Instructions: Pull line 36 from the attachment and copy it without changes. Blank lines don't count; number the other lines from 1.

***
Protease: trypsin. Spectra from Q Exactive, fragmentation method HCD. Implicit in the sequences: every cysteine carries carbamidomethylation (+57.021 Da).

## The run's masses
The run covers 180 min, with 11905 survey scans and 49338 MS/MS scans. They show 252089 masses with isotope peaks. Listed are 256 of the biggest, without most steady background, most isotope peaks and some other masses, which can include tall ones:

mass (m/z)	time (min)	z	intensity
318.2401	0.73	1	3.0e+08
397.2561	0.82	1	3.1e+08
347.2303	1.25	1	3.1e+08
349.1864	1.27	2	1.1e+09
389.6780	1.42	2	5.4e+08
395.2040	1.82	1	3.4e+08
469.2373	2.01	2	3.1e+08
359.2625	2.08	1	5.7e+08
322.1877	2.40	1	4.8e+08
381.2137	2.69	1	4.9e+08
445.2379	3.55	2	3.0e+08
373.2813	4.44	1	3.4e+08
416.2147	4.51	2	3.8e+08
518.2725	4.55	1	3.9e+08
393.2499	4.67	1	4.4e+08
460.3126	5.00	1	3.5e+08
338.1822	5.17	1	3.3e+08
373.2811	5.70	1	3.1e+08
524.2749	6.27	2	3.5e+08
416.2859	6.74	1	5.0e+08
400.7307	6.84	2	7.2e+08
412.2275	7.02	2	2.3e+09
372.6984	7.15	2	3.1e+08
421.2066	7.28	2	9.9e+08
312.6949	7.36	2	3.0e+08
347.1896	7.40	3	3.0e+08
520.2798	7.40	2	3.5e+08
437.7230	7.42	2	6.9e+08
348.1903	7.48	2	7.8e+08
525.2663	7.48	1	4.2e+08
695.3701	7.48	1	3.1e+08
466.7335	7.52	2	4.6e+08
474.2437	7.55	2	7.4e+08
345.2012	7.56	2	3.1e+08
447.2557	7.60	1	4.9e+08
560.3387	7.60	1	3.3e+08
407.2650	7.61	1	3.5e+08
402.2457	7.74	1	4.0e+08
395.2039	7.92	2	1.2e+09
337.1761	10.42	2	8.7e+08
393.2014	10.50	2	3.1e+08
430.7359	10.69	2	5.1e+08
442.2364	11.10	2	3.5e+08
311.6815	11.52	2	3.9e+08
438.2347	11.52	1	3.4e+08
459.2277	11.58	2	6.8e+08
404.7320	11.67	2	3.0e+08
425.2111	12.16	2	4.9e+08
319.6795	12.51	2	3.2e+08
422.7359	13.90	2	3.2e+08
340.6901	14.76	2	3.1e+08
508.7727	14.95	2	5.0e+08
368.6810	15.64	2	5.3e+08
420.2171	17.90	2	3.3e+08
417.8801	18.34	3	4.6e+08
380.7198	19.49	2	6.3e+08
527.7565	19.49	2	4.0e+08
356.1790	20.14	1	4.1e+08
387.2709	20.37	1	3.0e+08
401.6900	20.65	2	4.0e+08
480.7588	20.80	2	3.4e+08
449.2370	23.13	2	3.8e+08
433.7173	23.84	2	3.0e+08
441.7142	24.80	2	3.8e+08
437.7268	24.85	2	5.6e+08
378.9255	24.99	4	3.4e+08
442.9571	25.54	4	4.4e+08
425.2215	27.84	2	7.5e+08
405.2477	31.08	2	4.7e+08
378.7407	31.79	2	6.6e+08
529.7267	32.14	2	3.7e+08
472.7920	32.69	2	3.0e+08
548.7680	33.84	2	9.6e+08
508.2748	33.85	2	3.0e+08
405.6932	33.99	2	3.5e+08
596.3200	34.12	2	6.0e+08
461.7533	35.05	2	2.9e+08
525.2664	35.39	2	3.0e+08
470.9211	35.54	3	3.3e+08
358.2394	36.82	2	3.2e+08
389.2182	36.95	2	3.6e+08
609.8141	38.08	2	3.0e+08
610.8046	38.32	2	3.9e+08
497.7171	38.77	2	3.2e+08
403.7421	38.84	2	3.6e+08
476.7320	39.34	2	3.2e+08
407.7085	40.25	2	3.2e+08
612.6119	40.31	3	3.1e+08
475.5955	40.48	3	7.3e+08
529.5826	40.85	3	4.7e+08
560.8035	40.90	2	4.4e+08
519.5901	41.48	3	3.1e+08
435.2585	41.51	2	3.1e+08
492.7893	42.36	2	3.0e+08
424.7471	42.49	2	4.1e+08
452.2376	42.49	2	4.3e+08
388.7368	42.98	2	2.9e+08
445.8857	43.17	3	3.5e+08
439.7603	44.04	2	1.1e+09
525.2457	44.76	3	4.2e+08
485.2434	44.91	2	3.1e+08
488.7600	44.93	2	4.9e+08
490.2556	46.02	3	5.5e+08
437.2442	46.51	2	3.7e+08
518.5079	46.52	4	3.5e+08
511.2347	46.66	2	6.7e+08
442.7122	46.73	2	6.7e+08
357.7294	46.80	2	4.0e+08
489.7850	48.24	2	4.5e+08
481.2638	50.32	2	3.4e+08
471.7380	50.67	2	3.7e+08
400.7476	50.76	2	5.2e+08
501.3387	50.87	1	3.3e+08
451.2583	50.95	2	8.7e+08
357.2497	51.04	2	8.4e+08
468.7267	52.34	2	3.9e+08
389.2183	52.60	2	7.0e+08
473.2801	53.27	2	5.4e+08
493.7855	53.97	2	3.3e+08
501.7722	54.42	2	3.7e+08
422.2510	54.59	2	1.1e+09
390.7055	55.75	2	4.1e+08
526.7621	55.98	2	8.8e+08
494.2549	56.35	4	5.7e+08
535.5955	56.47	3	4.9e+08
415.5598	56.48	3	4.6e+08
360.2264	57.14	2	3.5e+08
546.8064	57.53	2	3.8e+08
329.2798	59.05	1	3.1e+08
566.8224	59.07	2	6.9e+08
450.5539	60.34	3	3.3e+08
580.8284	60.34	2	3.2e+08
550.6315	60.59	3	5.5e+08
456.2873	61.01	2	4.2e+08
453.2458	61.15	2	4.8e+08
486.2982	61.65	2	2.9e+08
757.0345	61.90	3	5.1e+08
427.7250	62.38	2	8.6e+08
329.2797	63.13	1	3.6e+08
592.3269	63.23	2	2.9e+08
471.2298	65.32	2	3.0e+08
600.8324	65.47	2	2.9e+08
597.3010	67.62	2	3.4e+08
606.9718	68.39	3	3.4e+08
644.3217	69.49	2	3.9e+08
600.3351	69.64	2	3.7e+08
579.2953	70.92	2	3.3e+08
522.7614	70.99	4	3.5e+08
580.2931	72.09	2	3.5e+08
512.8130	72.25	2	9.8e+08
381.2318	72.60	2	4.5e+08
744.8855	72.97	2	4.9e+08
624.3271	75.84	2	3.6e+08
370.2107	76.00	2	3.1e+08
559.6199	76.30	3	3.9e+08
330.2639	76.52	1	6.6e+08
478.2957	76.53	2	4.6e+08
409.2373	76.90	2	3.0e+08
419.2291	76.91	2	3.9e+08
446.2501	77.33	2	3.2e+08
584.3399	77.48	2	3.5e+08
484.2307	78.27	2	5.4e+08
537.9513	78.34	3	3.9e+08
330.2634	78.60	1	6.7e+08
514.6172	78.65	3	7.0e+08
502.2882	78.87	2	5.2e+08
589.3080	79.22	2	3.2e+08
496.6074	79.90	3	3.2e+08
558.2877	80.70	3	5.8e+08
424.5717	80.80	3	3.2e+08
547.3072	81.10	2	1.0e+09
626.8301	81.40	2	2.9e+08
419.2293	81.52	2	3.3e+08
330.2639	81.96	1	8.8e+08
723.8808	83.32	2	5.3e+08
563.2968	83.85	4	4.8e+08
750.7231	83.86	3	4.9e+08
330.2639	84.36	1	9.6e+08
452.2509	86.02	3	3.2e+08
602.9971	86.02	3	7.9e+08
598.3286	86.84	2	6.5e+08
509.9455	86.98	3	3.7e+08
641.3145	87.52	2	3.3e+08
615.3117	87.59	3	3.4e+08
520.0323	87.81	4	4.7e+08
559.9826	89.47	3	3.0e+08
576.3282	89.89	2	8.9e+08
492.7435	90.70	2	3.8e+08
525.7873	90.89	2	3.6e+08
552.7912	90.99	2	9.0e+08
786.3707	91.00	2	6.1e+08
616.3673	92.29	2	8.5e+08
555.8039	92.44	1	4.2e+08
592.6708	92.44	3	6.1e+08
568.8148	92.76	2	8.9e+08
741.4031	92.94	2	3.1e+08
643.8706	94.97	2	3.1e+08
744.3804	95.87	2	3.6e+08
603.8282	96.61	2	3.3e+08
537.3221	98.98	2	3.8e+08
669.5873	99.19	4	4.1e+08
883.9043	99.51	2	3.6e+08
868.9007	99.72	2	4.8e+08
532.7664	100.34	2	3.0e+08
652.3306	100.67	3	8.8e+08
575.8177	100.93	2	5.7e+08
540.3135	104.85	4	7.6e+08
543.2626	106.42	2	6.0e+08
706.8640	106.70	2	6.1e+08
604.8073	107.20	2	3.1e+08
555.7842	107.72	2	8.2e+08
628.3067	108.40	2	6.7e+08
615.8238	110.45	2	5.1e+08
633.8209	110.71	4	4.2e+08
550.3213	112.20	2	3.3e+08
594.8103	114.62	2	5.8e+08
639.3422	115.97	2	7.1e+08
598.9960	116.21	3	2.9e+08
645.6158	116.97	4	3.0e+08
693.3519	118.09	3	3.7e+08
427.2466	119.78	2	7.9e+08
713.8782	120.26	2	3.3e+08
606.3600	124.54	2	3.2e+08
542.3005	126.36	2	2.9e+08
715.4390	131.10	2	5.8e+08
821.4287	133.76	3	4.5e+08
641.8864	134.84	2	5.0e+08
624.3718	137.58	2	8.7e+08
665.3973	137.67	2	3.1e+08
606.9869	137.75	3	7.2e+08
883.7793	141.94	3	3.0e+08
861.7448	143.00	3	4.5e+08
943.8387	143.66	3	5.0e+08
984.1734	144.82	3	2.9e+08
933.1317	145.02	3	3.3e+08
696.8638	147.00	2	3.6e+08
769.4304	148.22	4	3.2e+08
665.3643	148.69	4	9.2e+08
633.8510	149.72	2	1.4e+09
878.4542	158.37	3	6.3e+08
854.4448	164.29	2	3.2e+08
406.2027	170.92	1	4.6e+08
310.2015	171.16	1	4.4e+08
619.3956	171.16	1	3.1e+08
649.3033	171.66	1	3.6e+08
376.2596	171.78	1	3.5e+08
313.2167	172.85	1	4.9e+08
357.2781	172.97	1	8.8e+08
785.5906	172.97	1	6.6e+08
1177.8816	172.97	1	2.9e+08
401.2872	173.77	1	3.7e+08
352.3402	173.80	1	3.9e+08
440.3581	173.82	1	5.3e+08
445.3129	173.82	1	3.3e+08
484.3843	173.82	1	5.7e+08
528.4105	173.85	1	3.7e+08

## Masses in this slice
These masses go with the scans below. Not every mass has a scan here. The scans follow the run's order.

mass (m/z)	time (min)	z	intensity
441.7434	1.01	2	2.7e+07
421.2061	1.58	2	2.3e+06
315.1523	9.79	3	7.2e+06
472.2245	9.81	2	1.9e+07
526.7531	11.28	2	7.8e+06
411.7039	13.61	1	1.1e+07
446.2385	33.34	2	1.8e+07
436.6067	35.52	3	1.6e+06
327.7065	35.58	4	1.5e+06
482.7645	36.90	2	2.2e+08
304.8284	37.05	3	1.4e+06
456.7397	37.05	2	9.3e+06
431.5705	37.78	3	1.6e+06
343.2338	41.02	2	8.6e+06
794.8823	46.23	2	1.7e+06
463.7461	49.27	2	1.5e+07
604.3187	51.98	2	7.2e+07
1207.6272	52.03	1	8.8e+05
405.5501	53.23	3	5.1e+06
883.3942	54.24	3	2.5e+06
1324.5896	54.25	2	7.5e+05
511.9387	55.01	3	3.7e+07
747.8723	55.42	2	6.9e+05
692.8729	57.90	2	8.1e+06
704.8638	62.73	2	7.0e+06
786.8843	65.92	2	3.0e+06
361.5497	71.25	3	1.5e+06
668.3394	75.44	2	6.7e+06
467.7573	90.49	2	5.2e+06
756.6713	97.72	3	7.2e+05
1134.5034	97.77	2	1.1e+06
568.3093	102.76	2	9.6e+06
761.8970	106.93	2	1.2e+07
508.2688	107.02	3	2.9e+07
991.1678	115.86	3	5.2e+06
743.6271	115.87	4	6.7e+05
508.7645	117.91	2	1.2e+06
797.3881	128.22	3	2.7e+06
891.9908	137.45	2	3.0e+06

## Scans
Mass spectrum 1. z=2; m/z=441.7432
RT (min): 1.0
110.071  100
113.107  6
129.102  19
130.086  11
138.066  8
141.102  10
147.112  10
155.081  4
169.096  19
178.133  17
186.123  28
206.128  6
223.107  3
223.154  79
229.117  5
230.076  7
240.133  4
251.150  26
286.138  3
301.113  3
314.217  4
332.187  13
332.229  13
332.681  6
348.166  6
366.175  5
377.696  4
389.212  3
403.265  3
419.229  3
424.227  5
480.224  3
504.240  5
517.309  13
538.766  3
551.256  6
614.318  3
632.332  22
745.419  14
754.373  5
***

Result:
466.7335	7.52	2	4.6e+08